Director of Culture and Development Mari Aholainen knows the roles of cultural management. When necessary you have to remain in the background, but in other settings you have to step into the limelight and take the lead, so to speak. She enjoys both roles and does not try to avoid either. Her own handiwork therefore shows in many ways. To master her work she has had to get acquainted with various tasks and especially with different organisational cultures during her career.

After upper secondary school, Aholainen applied for journalism studies at the University of Jyväskylä, but she failed to get in. So she headed to a folk high school for a year after which she got an archiving job in Helsinki. In the meantime her interest had shifted from journalism to literature. Her interest in literature derived from her own reading activity and the good teachers she had had at school in Joroinen.

Her university studies began in 1991. Aholainen soon noticed that her minor subjects were gaining emphasis along with her main studies. Soon, cultural management and cultural administration became highly important. This was also influenced by her active participation in the student union’s committee for cultural affairs and working as the cultural secretary of JYY.

“While working in the student union I learned a lot about the organising, chairing meetings, promotion, and especially financial administration. When you know how to talk about money it increases your credibility and it is also part of professional competence!”

During her studies Aholainen had no particular goals for her future career. She boldly seized the job opportunities offered, such as arranging a classical music festival in Germany, the Education Foundation of Opera Festivals, and various associations. Her first permanent job was as the director of Hämeenlinna Cultural Centre.

“The job was highly oriented to children’s culture, and the town was suitably sized to work as an introduction to the tasks of cultural management,” Aholainen says in reference to her years in Hämeenlinna. “You can develop yourself in management and leadership only by managing and leading.”

After Hämeenlinna, her career continued in Pieksämäki as the director of free-time activities. This job brought new challenges because it also involved service provision for sport and physical activities. “I didn’t know anything about indoor ice rinks,” Aholainen says. “But I coped with it, too; you have to tolerate uncertainty and ask for advice when needed. We had active collaboration with the neighbouring municipalities.”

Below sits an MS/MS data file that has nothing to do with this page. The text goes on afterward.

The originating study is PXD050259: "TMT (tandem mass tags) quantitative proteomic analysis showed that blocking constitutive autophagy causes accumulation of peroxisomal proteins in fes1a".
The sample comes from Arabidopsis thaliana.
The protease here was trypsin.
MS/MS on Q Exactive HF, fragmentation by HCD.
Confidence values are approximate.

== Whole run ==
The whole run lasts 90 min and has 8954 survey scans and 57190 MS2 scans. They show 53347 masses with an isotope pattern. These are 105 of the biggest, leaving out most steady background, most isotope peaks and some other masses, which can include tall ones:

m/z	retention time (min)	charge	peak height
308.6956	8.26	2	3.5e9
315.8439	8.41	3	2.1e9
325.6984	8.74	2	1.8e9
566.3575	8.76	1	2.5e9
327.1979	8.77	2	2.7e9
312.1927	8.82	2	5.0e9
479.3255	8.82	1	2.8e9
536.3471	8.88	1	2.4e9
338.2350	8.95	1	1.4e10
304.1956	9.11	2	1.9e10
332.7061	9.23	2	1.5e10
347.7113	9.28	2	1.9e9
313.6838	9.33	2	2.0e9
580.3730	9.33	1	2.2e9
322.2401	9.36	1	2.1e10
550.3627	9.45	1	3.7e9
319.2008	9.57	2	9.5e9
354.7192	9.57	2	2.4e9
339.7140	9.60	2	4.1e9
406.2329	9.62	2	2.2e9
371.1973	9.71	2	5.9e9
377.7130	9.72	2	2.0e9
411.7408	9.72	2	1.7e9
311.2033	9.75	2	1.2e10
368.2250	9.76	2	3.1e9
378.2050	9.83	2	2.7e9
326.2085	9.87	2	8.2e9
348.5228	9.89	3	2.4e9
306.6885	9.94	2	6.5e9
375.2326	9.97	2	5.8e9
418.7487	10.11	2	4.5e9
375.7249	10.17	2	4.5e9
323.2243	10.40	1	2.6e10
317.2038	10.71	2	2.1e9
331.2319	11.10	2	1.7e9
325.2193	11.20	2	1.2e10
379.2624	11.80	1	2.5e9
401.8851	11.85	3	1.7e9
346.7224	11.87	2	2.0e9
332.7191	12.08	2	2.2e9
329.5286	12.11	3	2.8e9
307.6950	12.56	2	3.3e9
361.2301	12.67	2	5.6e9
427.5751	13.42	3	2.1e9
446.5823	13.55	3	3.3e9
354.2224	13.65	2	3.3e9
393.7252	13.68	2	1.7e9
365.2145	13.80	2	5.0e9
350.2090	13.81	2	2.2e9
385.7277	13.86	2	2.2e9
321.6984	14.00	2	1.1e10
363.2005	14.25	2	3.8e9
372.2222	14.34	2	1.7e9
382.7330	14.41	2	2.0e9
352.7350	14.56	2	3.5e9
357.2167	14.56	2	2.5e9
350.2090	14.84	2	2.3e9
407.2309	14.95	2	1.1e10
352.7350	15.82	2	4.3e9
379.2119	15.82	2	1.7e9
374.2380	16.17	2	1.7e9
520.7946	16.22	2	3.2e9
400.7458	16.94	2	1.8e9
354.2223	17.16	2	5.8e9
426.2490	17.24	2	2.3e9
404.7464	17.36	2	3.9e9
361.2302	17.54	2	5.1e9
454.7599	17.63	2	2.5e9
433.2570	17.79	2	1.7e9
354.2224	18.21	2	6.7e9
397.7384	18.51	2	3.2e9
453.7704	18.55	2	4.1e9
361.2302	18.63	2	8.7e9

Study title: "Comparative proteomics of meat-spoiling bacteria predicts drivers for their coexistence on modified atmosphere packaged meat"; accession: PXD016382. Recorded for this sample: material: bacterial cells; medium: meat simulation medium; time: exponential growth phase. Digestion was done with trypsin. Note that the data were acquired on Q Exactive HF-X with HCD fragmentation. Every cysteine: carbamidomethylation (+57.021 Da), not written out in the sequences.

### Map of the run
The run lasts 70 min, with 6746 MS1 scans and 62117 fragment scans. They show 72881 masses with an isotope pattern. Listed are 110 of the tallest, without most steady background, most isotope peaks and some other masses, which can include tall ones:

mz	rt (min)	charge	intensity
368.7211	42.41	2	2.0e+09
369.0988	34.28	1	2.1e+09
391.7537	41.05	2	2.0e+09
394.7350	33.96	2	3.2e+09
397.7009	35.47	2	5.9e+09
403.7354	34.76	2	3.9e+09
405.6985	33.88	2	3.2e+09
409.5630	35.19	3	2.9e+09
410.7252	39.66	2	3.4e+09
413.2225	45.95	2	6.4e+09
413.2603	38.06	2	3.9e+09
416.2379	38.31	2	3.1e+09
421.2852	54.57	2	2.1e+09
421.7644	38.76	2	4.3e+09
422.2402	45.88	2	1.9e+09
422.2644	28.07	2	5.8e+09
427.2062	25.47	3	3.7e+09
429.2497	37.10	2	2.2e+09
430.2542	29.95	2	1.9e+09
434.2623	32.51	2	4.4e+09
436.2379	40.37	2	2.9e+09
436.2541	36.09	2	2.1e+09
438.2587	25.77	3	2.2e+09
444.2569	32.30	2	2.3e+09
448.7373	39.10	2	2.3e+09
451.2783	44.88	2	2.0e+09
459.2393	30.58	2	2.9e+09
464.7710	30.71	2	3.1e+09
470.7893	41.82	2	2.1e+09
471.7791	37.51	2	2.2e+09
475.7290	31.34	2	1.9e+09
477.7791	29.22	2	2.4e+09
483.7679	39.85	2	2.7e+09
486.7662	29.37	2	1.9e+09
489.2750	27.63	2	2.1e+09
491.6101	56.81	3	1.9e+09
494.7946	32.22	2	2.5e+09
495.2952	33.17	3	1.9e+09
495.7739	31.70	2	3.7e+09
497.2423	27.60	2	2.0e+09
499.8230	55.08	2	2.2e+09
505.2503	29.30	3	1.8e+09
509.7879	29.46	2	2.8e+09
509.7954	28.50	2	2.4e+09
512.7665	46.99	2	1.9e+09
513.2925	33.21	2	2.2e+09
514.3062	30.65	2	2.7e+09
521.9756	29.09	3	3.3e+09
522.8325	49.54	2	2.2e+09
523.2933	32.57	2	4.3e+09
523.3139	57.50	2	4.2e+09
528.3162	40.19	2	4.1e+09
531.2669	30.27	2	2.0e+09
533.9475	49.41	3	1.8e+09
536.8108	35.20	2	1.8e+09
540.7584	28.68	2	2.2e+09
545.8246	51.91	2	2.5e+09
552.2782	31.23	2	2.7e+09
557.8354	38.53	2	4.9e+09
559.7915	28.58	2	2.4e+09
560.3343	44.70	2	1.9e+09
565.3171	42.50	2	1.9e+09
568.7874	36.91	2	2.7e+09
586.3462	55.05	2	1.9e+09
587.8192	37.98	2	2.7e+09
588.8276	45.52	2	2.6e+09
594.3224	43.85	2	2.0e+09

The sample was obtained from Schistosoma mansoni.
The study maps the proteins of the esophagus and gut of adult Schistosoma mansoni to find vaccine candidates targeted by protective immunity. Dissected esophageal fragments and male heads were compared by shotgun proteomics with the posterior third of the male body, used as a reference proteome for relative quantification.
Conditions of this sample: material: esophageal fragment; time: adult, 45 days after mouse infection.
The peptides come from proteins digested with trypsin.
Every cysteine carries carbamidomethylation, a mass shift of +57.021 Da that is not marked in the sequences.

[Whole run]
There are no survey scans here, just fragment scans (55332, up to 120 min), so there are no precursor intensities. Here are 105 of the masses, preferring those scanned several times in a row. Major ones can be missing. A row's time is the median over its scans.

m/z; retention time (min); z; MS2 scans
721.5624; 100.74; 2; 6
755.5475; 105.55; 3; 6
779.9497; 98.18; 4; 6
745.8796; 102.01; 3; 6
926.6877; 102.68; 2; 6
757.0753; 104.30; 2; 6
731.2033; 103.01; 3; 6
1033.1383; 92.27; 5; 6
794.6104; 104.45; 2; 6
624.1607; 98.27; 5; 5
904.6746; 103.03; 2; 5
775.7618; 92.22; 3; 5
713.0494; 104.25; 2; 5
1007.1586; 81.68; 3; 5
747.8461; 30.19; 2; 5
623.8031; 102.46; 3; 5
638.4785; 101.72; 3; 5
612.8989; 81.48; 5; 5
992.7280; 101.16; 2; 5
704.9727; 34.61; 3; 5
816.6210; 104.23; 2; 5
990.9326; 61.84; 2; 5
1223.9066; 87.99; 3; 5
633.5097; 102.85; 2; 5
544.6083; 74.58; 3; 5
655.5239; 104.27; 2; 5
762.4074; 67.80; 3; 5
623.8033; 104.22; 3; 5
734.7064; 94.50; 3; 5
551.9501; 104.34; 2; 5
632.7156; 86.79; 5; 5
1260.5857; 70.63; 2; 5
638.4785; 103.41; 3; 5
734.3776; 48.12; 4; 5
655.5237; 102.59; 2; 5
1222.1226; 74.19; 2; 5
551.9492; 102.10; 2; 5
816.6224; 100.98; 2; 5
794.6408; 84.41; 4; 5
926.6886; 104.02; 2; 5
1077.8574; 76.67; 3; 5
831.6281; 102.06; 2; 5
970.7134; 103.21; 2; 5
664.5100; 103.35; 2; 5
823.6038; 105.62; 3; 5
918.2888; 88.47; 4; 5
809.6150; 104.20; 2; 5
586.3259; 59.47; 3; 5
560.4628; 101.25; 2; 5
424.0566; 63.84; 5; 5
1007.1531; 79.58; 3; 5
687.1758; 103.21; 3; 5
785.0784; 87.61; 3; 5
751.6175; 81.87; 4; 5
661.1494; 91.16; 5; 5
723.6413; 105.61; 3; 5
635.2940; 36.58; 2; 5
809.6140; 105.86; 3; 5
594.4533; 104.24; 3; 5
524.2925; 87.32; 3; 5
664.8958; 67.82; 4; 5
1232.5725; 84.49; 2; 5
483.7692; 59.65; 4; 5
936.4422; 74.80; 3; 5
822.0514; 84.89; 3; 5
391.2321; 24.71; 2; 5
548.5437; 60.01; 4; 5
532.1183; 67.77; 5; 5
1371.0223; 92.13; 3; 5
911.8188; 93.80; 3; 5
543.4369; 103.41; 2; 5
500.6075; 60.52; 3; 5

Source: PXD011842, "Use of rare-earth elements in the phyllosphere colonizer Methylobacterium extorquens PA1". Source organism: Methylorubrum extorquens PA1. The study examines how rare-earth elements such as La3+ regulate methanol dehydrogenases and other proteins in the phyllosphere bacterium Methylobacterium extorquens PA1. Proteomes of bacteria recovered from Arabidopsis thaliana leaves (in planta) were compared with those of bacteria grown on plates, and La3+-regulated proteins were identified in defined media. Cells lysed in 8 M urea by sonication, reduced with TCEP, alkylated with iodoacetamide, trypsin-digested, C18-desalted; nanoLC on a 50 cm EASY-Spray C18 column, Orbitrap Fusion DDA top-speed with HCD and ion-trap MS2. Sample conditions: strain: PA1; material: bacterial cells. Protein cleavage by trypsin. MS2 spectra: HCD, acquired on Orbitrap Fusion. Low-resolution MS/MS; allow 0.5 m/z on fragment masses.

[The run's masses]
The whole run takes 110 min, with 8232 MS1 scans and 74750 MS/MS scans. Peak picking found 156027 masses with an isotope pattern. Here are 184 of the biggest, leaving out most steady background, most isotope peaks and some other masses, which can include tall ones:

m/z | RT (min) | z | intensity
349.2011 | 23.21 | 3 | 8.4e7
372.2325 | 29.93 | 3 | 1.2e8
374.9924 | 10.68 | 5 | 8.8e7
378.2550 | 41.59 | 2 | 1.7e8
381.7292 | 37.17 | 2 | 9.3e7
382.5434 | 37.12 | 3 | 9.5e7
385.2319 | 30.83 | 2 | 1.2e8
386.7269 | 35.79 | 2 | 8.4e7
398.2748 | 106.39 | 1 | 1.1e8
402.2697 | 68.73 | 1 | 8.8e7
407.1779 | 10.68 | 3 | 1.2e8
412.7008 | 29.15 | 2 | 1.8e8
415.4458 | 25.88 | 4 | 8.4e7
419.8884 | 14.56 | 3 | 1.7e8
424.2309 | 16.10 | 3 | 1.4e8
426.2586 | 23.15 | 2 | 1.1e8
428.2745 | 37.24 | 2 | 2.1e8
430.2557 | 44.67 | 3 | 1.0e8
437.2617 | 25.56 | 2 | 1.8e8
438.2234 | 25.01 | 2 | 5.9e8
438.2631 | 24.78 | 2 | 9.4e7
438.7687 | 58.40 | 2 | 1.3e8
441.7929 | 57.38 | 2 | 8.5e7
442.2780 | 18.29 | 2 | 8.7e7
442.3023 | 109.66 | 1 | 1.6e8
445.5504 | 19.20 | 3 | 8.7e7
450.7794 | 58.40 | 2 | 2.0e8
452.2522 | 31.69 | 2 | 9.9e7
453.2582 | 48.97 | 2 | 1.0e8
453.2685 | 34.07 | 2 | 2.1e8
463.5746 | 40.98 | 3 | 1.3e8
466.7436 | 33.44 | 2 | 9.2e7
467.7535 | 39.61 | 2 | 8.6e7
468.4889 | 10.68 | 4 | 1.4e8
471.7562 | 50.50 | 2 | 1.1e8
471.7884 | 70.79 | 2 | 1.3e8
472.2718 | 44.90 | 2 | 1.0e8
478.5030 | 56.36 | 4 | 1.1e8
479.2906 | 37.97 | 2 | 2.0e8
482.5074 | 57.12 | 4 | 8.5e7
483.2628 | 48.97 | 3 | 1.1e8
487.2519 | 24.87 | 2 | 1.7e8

“By networking with others you can carry out even larger schemes cost-effectively. Humanists are well aware of quality and costs – it’s a good combination. It pays to hire them!”

Although Aholainen has been working in different towns, her home has been all the time in Jyväskylä. Commuting has meant a lot of kilometres and time spent on the road. Since 2011 the workplace has been in her hometown, as Aholainen was appointed as the Director of Culture of the City of Jyväskylä. Her responsibilities include, beside cultural affairs, various cross-sectional issues across the service field, developmental tasks as well as financial and HR management.

“At work it has been awesome to see how an abstract thing becomes a concrete one,” Aholainen summarises. “Owing to my university studies and work experience I have a good grasp of both aspects and I am capable of broad-based thinking.”

Aholainen points out that arts studies give possibilities for a wide range of work environments. Work changes and develops over time anyway. New forms of work emerge at the interfaces of various organisational sectors. Professional competence has to be maintained and people have to develop themselves in response to new requirements. Hence, Aholainen has also sought in-service training in management and leadership and is currently pursuing postgraduate studies. In Aholainen’s view, cultural capital through advanced studies helps bring culture to non-cultural fields as well:

“The effect of studying the arts is more than one plus one.”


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